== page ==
Always a nice lot of pages to start with... 

Or download the MP3 audio book here ->

~

 

I started reading this...

Thanks for link.

  • Like 4
Link to comment
Share on other sites

21 minutes ago, Sherapy said:

I started reading this...

From experience, it's much easier to "experience" the read instead of trying to "learn/study" the pages... 

Took me three copies (first two was... uhmmm never returned to me from friends) and many years to really come to terms with what Ms Underhill was actually "telling me" as it were, don't let the title mislead you, it is defined as it was back in 1911 and prior, nothing to do with what the word is defined as today... 

~

21 minutes ago, Sherapy said:

Thanks for link.

No worries... 

~

  • Like 3
Link to comment
Share on other sites

5 hours ago, eight bits said:

So far as I know, and maybe @Will Due can comment directly on this so we're all on the same page, there is no claim about the origin of the UB involving anything called "the cosmic consciousness."

Cosmic consciousness (without the definite article) became a phrase as the title and subject of a book by Canadian psychiatrist Richard Maurice Bucke (1837-1902). The phrase refers to a private interior mental state, not some person, place or thing in the cosmos external to the person whose mental state it is. It is characterized by a radical change of perspective and ideation, acute both in its rapid onset and brief duration. It can recur, but often is a once-in-a-lifetime thing. Tennyson, however, was able to induce the state by what seems to be a kind of mantra meditation focused on his name.

Bucke himself had had the experience (hence his interest in the phenomenon), and in our time, secular novelist Philip Pulman seems to have had it a few times, too.

http://www.newstatesman.com/blogs/cultural-capital/2011/06/church-experiences

As have I, once, although something similar but less intense has happened sometimes during meditation.

Bucke thought that some founders of revealed religions (e.g. Mohammed and Jesus) may have had the experience. Indian guru Osho, who was a kind of religious leader late in the last century, reports having had the experience.

The "consciousness" in cosmic consciousness is the person's own, not something that exists outside of us, and cosmic refers to the perspective in the sense of "universal order and harmony," not cosmos in the sense of outer space as a place, or whatever space aliens might live out there or any of that stuff.

Presumably, although the experience seems always to be episodic, the capacity for experiencing that state is persistent. So, in some figurative sense, you might say that Tennyson or Pullman or Bucke "contacted" the cosmic consciousness. There is nothing about the experience, however, that compels the conclusion that is a "contact" in anything like the sense of one mind contacting some other person's mind or personality. Rather, it seems to be one mind temporarily slipping its moorings.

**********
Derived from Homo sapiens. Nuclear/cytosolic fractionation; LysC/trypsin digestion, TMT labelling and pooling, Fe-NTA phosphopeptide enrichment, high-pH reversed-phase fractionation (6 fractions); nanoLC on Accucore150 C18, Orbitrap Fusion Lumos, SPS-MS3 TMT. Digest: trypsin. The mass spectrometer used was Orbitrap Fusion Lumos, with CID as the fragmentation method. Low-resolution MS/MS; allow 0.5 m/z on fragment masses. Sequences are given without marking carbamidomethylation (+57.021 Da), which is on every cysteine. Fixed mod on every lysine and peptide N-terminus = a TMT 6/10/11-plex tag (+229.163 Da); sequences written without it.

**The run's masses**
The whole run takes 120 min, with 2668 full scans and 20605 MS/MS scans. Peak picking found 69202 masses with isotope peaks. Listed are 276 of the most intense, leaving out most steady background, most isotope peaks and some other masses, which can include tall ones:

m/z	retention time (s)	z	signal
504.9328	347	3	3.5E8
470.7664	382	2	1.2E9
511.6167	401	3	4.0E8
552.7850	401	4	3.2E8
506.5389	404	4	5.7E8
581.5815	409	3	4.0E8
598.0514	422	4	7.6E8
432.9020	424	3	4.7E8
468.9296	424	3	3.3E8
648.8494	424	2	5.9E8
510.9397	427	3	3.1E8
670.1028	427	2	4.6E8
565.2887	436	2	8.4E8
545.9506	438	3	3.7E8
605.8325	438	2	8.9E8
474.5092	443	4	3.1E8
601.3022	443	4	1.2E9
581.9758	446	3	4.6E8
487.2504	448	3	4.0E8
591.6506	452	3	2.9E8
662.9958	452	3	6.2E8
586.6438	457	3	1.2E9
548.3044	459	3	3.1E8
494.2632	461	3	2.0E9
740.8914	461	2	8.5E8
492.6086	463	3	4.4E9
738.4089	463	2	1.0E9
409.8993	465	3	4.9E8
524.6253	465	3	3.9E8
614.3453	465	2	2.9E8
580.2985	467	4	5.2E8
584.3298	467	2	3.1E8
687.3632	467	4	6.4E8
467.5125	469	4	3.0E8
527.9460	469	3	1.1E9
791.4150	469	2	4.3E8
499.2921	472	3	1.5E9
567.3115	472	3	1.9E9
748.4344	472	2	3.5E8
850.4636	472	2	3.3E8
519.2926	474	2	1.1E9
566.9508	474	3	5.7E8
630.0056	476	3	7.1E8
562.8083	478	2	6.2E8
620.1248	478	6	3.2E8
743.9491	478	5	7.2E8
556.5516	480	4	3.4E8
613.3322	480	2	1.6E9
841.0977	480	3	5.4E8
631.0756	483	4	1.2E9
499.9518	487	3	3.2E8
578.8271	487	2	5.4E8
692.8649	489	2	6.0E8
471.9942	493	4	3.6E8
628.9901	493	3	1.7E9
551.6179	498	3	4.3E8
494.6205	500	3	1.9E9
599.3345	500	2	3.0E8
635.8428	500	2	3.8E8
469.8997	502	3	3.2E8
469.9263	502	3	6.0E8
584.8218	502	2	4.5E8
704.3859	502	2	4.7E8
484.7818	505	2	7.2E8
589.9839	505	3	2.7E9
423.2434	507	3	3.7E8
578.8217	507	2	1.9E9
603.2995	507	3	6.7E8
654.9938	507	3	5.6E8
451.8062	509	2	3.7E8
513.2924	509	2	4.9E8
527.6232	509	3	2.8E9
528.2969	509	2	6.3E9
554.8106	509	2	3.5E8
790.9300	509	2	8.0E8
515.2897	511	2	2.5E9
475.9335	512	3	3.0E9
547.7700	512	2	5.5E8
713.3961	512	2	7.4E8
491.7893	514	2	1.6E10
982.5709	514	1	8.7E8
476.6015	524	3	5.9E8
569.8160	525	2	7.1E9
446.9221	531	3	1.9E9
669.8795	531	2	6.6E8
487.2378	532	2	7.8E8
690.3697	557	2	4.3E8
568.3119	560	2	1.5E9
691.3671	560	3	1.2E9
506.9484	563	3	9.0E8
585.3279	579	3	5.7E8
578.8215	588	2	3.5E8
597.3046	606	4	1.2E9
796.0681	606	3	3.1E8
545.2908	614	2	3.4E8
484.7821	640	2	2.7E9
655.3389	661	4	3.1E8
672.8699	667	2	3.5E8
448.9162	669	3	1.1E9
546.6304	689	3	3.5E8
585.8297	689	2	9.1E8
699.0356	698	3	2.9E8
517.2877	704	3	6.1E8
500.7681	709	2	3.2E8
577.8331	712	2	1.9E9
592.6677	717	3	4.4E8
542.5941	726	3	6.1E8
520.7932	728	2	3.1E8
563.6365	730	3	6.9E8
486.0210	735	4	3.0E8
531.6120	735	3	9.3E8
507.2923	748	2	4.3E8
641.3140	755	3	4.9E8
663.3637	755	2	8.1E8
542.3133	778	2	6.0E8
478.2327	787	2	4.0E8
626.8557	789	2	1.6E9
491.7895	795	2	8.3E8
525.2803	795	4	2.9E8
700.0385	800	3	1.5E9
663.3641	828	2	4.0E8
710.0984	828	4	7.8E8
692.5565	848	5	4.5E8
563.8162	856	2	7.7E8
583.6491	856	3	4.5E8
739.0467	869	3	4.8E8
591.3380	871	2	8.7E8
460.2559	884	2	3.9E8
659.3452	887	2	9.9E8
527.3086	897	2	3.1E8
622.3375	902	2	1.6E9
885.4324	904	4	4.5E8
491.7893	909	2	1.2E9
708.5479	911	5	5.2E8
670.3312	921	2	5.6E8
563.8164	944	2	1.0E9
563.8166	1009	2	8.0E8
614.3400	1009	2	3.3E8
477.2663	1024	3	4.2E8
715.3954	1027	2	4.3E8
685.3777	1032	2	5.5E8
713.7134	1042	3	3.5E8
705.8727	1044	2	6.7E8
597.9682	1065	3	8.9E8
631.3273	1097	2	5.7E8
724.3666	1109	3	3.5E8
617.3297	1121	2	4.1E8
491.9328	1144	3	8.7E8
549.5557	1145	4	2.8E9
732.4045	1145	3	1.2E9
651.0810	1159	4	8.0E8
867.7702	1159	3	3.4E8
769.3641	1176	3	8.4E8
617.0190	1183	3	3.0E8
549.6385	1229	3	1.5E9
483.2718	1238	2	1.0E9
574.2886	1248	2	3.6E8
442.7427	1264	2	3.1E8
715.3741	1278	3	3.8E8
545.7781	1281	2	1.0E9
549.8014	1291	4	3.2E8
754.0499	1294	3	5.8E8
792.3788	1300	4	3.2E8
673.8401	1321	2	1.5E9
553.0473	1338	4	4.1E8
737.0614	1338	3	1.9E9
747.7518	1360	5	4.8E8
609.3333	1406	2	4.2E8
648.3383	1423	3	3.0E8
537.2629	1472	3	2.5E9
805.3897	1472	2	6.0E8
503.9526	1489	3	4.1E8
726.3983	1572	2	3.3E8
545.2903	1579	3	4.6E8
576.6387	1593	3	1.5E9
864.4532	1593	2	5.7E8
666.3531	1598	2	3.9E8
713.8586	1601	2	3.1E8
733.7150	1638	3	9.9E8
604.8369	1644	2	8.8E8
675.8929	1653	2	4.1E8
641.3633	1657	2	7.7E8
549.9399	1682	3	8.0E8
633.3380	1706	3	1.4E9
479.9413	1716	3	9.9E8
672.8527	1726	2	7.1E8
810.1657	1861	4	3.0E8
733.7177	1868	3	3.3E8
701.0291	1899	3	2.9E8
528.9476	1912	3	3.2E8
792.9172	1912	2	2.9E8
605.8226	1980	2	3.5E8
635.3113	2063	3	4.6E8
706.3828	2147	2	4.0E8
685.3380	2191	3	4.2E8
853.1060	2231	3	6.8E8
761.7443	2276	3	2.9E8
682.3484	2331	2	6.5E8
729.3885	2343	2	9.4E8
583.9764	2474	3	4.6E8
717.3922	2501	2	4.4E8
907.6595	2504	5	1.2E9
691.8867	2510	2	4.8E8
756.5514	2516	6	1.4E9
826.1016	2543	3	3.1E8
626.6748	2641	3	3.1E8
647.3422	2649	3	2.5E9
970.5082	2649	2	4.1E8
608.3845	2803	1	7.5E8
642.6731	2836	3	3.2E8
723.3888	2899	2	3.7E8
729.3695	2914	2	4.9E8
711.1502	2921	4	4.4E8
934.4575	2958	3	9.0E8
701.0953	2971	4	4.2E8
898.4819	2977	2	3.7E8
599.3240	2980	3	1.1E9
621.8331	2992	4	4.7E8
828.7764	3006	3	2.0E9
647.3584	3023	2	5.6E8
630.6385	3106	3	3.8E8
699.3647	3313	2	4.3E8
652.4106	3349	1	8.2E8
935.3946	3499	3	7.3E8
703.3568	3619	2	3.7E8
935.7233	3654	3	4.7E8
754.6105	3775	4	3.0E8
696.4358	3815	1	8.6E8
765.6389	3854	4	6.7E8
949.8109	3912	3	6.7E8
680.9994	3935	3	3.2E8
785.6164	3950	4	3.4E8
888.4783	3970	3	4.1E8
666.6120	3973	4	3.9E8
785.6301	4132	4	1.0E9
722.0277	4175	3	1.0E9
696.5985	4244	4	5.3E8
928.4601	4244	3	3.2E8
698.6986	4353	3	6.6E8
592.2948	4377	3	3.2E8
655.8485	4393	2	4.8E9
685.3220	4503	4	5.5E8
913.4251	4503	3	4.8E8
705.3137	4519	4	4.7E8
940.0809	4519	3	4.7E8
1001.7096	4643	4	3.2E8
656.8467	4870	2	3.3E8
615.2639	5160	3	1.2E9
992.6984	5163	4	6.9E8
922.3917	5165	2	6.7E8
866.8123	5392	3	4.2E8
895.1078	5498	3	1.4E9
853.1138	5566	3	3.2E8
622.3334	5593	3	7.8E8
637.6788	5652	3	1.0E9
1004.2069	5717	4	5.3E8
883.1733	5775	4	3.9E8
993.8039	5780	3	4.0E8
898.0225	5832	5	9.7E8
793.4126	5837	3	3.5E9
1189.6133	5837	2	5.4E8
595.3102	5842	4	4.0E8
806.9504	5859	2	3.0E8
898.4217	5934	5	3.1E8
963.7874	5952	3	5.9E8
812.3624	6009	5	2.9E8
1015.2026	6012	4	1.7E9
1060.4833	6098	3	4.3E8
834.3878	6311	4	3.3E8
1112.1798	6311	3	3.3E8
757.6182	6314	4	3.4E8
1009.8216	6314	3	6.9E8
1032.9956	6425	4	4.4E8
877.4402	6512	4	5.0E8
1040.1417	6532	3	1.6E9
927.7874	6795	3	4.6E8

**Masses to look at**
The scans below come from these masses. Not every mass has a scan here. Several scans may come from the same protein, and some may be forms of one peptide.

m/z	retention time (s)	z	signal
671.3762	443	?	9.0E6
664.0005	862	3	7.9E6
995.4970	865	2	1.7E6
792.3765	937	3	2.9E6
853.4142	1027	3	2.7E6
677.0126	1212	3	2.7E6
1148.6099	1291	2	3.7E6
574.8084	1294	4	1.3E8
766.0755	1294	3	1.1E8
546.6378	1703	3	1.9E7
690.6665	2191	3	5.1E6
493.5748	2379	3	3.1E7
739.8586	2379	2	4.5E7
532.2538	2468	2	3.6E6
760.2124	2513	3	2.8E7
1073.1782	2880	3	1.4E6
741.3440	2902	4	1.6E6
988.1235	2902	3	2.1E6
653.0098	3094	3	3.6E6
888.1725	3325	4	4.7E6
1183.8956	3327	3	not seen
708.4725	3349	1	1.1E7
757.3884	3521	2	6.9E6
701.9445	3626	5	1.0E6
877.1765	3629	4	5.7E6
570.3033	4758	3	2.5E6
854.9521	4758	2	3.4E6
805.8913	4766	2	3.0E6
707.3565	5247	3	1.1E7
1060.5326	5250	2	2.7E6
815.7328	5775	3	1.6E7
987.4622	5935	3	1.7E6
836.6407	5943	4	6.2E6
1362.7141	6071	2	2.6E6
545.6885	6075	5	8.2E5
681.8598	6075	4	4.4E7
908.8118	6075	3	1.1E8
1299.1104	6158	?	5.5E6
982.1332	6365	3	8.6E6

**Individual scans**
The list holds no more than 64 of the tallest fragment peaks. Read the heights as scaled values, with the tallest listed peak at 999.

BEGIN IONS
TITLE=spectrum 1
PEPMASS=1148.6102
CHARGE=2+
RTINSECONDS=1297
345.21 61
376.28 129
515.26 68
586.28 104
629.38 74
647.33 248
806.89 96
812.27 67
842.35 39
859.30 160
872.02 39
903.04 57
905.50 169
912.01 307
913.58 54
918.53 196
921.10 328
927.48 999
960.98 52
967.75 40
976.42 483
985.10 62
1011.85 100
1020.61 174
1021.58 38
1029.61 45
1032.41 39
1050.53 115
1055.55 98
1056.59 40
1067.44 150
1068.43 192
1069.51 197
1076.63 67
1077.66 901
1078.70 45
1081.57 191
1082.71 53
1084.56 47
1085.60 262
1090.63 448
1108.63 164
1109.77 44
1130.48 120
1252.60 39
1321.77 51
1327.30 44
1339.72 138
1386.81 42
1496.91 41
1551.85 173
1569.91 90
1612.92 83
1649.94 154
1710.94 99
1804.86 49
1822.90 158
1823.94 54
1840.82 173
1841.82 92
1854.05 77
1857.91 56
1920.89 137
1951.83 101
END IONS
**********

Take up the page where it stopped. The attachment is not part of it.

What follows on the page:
As to its role in religion, I'm with Jung on this, that organized religion in some ways protects people against having "religious experiences," or when they do have them, gives them a safe outlet for reflection and recovery afterwards. Protective mechanisms can include rituals, but also, I think, lengthy discourses upholstered with mind-numbing irrelevancies.

I am trying to think of a book like that.

 

Excellent post, the nuerologist I worked for when I asked her about my few experiences, the two hallucinated angels when my mom was dying and when I went through my divorce I had an instant personal internal perspective shift, anyhow for me both were triggered by stress or what is called a psychotic break it sounds worse than it is but the brain will aid in calming and comforting in times of great stress. Dr. CC advised me to always err on the side of some organic cause to things such as like this. She is also a Psychiatrst and basically sanity is determined in part by how one concludes. Also, Not getting enough sleep can trigger things too.  Great add too Paul I enjoyed your thoughts immensely. 

Edited by Sherapy
  • Like 3
Link to comment
Share on other sites

4 minutes ago, SHaYap said:

From experience, it's much easier to "experience" the read instead of trying to "learn/study" the pages... 

Took me three copies (first two was... uhmmm never returned to me from friends) and many years to really come to terms with what Ms Underhill was actually "telling me" as it were, don't let the title mislead you, it is defined as it was back in 1911 and prior, nothing to do with what the word is defined as today... 

~

No worries... 

~

Thank you for the guidance. So far it is interesting. 

  • Like 3
Link to comment
Share on other sites

4 hours ago, eight bits said:

As to its role in religion, I'm with Jung on this, that organized religion in some ways protects people against having "religious experiences," or when they do have them, gives them a safe outlet for reflection and recovery afterwards.

Is the theory that organized religion also protects non-believers?  I'm not sure but it seems like when you mention Tennyson's experiences it doesn't seem to be focused on religious ideas or concepts, and regardless we at least know that these experiences are not restricted to just the religious.

4 hours ago, eight bits said: